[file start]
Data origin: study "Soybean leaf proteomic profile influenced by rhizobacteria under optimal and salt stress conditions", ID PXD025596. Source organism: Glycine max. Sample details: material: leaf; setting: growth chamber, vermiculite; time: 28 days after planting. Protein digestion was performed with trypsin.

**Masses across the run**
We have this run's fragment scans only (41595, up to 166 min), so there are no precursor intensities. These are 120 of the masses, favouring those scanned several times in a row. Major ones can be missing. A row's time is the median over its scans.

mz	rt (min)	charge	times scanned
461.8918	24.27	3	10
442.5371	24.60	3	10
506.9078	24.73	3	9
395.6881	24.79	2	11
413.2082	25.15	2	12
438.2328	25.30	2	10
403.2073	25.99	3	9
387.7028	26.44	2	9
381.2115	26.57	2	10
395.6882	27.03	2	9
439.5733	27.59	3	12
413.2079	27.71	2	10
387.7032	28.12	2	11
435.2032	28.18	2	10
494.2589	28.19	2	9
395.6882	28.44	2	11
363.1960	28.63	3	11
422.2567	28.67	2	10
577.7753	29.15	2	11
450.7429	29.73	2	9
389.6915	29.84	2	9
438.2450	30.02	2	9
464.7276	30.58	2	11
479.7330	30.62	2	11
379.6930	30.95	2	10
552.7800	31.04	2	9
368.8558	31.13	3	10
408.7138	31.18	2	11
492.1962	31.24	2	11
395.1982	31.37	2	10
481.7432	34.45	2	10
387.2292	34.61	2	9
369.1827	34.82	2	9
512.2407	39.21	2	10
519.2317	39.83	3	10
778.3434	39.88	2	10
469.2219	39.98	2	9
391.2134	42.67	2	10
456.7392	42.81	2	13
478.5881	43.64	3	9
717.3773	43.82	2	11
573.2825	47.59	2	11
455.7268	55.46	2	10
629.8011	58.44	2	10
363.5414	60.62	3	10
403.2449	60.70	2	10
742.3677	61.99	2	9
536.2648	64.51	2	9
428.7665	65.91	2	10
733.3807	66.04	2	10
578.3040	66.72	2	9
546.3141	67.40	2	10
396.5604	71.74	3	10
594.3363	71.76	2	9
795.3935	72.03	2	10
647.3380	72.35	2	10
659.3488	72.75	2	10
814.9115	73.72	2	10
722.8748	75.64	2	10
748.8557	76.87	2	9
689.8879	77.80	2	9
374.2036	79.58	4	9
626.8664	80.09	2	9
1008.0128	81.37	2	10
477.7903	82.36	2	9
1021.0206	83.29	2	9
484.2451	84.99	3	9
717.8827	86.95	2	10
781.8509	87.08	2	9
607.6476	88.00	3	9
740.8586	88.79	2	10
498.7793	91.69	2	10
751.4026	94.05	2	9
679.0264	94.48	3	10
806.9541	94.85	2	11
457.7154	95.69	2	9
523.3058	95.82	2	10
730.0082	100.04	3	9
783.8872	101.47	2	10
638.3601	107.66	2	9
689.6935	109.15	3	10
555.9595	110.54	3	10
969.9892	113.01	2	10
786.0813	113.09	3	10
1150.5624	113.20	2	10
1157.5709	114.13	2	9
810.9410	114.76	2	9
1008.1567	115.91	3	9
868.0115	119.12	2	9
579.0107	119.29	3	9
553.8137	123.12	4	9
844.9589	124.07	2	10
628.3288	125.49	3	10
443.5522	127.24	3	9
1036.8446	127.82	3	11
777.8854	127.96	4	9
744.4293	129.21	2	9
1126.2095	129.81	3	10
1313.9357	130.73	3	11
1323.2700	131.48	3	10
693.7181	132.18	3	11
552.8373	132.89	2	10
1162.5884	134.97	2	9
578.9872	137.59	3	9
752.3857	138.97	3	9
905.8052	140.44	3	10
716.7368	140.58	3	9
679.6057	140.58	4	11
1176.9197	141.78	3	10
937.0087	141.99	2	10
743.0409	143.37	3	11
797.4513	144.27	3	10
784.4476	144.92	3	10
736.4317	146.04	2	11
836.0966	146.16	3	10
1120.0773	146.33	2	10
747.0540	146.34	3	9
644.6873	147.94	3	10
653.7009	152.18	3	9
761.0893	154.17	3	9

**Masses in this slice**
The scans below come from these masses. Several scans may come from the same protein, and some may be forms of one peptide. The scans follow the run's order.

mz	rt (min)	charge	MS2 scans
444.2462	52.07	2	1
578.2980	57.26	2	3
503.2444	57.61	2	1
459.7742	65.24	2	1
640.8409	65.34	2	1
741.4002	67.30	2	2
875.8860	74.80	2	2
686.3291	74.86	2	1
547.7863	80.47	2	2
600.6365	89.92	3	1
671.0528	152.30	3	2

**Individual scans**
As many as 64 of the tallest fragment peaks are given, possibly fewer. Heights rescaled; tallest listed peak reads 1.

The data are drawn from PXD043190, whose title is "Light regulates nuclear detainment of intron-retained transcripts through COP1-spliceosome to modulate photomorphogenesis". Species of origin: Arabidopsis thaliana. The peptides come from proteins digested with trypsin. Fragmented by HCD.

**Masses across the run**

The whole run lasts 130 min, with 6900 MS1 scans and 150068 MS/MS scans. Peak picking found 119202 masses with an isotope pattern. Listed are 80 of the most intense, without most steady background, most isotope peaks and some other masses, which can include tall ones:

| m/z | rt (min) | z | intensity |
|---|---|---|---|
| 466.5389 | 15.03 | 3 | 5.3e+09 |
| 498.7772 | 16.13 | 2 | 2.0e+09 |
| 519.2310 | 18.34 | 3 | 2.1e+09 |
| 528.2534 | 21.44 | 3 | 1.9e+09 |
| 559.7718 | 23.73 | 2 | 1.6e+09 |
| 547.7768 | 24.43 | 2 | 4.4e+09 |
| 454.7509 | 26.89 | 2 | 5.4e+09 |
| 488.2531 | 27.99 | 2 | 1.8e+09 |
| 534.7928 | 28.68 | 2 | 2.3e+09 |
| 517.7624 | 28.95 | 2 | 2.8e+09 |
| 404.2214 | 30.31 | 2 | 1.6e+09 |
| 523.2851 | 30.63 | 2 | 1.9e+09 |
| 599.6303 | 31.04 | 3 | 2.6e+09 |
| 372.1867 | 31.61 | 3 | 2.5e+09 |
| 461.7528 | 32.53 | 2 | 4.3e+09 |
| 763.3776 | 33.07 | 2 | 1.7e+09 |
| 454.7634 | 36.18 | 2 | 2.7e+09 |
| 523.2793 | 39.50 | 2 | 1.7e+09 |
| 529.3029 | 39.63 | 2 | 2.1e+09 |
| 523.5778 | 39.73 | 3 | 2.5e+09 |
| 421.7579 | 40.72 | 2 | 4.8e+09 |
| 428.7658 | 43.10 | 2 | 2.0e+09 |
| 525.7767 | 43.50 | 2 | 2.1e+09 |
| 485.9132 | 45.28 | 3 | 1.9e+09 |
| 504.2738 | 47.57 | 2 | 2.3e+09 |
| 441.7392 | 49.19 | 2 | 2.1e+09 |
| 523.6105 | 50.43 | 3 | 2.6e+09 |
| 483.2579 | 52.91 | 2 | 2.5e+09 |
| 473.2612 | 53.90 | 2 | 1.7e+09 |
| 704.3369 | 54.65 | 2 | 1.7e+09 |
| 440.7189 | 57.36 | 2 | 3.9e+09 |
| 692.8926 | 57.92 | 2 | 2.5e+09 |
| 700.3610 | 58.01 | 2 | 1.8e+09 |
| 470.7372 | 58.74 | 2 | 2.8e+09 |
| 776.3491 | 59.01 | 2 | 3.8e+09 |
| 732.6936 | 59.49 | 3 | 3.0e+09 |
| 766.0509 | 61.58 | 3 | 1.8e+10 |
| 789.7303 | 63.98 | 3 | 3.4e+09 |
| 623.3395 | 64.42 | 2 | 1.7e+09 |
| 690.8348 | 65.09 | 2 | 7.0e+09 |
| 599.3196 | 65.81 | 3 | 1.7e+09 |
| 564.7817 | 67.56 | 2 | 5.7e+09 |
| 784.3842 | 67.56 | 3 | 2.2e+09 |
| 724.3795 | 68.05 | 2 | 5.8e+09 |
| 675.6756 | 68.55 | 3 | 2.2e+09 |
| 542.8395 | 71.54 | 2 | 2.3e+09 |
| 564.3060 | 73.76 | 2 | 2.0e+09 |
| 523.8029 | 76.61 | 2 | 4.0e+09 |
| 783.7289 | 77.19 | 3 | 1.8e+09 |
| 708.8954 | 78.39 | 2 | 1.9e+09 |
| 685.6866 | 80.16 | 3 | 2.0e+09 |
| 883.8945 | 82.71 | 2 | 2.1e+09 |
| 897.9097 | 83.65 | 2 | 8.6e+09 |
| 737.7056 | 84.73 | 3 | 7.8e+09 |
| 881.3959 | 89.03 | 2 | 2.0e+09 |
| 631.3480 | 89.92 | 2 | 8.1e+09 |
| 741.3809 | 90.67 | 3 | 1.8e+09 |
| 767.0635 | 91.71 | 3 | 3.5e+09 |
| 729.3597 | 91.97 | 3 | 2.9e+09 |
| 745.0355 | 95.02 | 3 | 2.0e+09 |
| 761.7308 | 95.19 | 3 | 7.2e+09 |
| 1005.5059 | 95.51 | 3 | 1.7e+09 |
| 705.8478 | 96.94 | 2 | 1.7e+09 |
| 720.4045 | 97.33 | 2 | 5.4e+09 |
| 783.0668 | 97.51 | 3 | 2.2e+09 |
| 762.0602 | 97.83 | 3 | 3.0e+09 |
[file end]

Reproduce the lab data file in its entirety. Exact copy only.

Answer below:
Data origin: study "Soybean leaf proteomic profile influenced by rhizobacteria under optimal and salt stress conditions", ID PXD025596. Source organism: Glycine max. Sample details: material: leaf; setting: growth chamber, vermiculite; time: 28 days after planting. Protein digestion was performed with trypsin.

**Masses across the run**
We have this run's fragment scans only (41595, up to 166 min), so there are no precursor intensities. These are 120 of the masses, favouring those scanned several times in a row. Major ones can be missing. A row's time is the median over its scans.

mz	rt (min)	charge	times scanned
461.8918	24.27	3	10
442.5371	24.60	3	10
506.9078	24.73	3	9
395.6881	24.79	2	11
413.2082	25.15	2	12
438.2328	25.30	2	10
403.2073	25.99	3	9
387.7028	26.44	2	9
381.2115	26.57	2	10
395.6882	27.03	2	9
439.5733	27.59	3	12
413.2079	27.71	2	10
387.7032	28.12	2	11
435.2032	28.18	2	10
494.2589	28.19	2	9
395.6882	28.44	2	11
363.1960	28.63	3	11
422.2567	28.67	2	10
577.7753	29.15	2	11
450.7429	29.73	2	9
389.6915	29.84	2	9
438.2450	30.02	2	9
464.7276	30.58	2	11
479.7330	30.62	2	11
379.6930	30.95	2	10
552.7800	31.04	2	9
368.8558	31.13	3	10
408.7138	31.18	2	11
492.1962	31.24	2	11
395.1982	31.37	2	10
481.7432	34.45	2	10
387.2292	34.61	2	9
369.1827	34.82	2	9
512.2407	39.21	2	10
519.2317	39.83	3	10
778.3434	39.88	2	10
469.2219	39.98	2	9
391.2134	42.67	2	10
456.7392	42.81	2	13
478.5881	43.64	3	9
717.3773	43.82	2	11
573.2825	47.59	2	11
455.7268	55.46	2	10
629.8011	58.44	2	10
363.5414	60.62	3	10
403.2449	60.70	2	10
742.3677	61.99	2	9
536.2648	64.51	2	9
428.7665	65.91	2	10
733.3807	66.04	2	10
578.3040	66.72	2	9
546.3141	67.40	2	10
396.5604	71.74	3	10
594.3363	71.76	2	9
795.3935	72.03	2	10
647.3380	72.35	2	10
659.3488	72.75	2	10
814.9115	73.72	2	10
722.8748	75.64	2	10
748.8557	76.87	2	9
689.8879	77.80	2	9
374.2036	79.58	4	9
626.8664	80.09	2	9
1008.0128	81.37	2	10
477.7903	82.36	2	9
1021.0206	83.29	2	9
484.2451	84.99	3	9
717.8827	86.95	2	10
781.8509	87.08	2	9
607.6476	88.00	3	9
740.8586	88.79	2	10
498.7793	91.69	2	10
751.4026	94.05	2	9
679.0264	94.48	3	10
806.9541	94.85	2	11
457.7154	95.69	2	9
523.3058	95.82	2	10
730.0082	100.04	3	9
783.8872	101.47	2	10
638.3601	107.66	2	9
689.6935	109.15	3	10
555.9595	110.54	3	10
969.9892	113.01	2	10
786.0813	113.09	3	10
1150.5624	113.20	2	10
1157.5709	114.13	2	9
810.9410	114.76	2	9
1008.1567	115.91	3	9
868.0115	119.12	2	9
579.0107	119.29	3	9
553.8137	123.12	4	9
844.9589	124.07	2	10
628.3288	125.49	3	10
443.5522	127.24	3	9
1036.8446	127.82	3	11
777.8854	127.96	4	9
744.4293	129.21	2	9
1126.2095	129.81	3	10
1313.9357	130.73	3	11
1323.2700	131.48	3	10
693.7181	132.18	3	11
552.8373	132.89	2	10
1162.5884	134.97	2	9
578.9872	137.59	3	9
752.3857	138.97	3	9
905.8052	140.44	3	10
716.7368	140.58	3	9
679.6057	140.58	4	11
1176.9197	141.78	3	10
937.0087	141.99	2	10
743.0409	143.37	3	11
797.4513	144.27	3	10
784.4476	144.92	3	10
736.4317	146.04	2	11
836.0966	146.16	3	10
1120.0773	146.33	2	10
747.0540	146.34	3	9
644.6873	147.94	3	10
653.7009	152.18	3	9
761.0893	154.17	3	9

**Masses in this slice**
The scans below come from these masses. Several scans may come from the same protein, and some may be forms of one peptide. The scans follow the run's order.

mz	rt (min)	charge	MS2 scans
444.2462	52.07	2	1
578.2980	57.26	2	3
503.2444	57.61	2	1
459.7742	65.24	2	1
640.8409	65.34	2	1
741.4002	67.30	2	2
875.8860	74.80	2	2
686.3291	74.86	2	1
547.7863	80.47	2	2
600.6365	89.92	3	1
671.0528	152.30	3	2

**Individual scans**
As many as 64 of the tallest fragment peaks are given, possibly fewer. Heights rescaled; tallest listed peak reads 1.

The data are drawn from PXD043190, whose title is "Light regulates nuclear detainment of intron-retained transcripts through COP1-spliceosome to modulate photomorphogenesis". Species of origin: Arabidopsis thaliana. The peptides come from proteins digested with trypsin. Fragmented by HCD.

**Masses across the run**

The whole run lasts 130 min, with 6900 MS1 scans and 150068 MS/MS scans. Peak picking found 119202 masses with an isotope pattern. Listed are 80 of the most intense, without most steady background, most isotope peaks and some other masses, which can include tall ones:

| m/z | rt (min) | z | intensity |
|---|---|---|---|
| 466.5389 | 15.03 | 3 | 5.3e+09 |
| 498.7772 | 16.13 | 2 | 2.0e+09 |
| 519.2310 | 18.34 | 3 | 2.1e+09 |
| 528.2534 | 21.44 | 3 | 1.9e+09 |
| 559.7718 | 23.73 | 2 | 1.6e+09 |
| 547.7768 | 24.43 | 2 | 4.4e+09 |
| 454.7509 | 26.89 | 2 | 5.4e+09 |
| 488.2531 | 27.99 | 2 | 1.8e+09 |
| 534.7928 | 28.68 | 2 | 2.3e+09 |
| 517.7624 | 28.95 | 2 | 2.8e+09 |
| 404.2214 | 30.31 | 2 | 1.6e+09 |
| 523.2851 | 30.63 | 2 | 1.9e+09 |
| 599.6303 | 31.04 | 3 | 2.6e+09 |
| 372.1867 | 31.61 | 3 | 2.5e+09 |
| 461.7528 | 32.53 | 2 | 4.3e+09 |
| 763.3776 | 33.07 | 2 | 1.7e+09 |
| 454.7634 | 36.18 | 2 | 2.7e+09 |
| 523.2793 | 39.50 | 2 | 1.7e+09 |
| 529.3029 | 39.63 | 2 | 2.1e+09 |
| 523.5778 | 39.73 | 3 | 2.5e+09 |
| 421.7579 | 40.72 | 2 | 4.8e+09 |
| 428.7658 | 43.10 | 2 | 2.0e+09 |
| 525.7767 | 43.50 | 2 | 2.1e+09 |
| 485.9132 | 45.28 | 3 | 1.9e+09 |
| 504.2738 | 47.57 | 2 | 2.3e+09 |
| 441.7392 | 49.19 | 2 | 2.1e+09 |
| 523.6105 | 50.43 | 3 | 2.6e+09 |
| 483.2579 | 52.91 | 2 | 2.5e+09 |
| 473.2612 | 53.90 | 2 | 1.7e+09 |
| 704.3369 | 54.65 | 2 | 1.7e+09 |
| 440.7189 | 57.36 | 2 | 3.9e+09 |
| 692.8926 | 57.92 | 2 | 2.5e+09 |
| 700.3610 | 58.01 | 2 | 1.8e+09 |
| 470.7372 | 58.74 | 2 | 2.8e+09 |
| 776.3491 | 59.01 | 2 | 3.8e+09 |
| 732.6936 | 59.49 | 3 | 3.0e+09 |
| 766.0509 | 61.58 | 3 | 1.8e+10 |
| 789.7303 | 63.98 | 3 | 3.4e+09 |
| 623.3395 | 64.42 | 2 | 1.7e+09 |
| 690.8348 | 65.09 | 2 | 7.0e+09 |
| 599.3196 | 65.81 | 3 | 1.7e+09 |
| 564.7817 | 67.56 | 2 | 5.7e+09 |
| 784.3842 | 67.56 | 3 | 2.2e+09 |
| 724.3795 | 68.05 | 2 | 5.8e+09 |
| 675.6756 | 68.55 | 3 | 2.2e+09 |
| 542.8395 | 71.54 | 2 | 2.3e+09 |
| 564.3060 | 73.76 | 2 | 2.0e+09 |
| 523.8029 | 76.61 | 2 | 4.0e+09 |
| 783.7289 | 77.19 | 3 | 1.8e+09 |
| 708.8954 | 78.39 | 2 | 1.9e+09 |
| 685.6866 | 80.16 | 3 | 2.0e+09 |
| 883.8945 | 82.71 | 2 | 2.1e+09 |
| 897.9097 | 83.65 | 2 | 8.6e+09 |
| 737.7056 | 84.73 | 3 | 7.8e+09 |
| 881.3959 | 89.03 | 2 | 2.0e+09 |
| 631.3480 | 89.92 | 2 | 8.1e+09 |
| 741.3809 | 90.67 | 3 | 1.8e+09 |
| 767.0635 | 91.71 | 3 | 3.5e+09 |
| 729.3597 | 91.97 | 3 | 2.9e+09 |
| 745.0355 | 95.02 | 3 | 2.0e+09 |
| 761.7308 | 95.19 | 3 | 7.2e+09 |
| 1005.5059 | 95.51 | 3 | 1.7e+09 |
| 705.8478 | 96.94 | 2 | 1.7e+09 |
| 720.4045 | 97.33 | 2 | 5.4e+09 |
| 783.0668 | 97.51 | 3 | 2.2e+09 |
| 762.0602 | 97.83 | 3 | 3.0e+09 |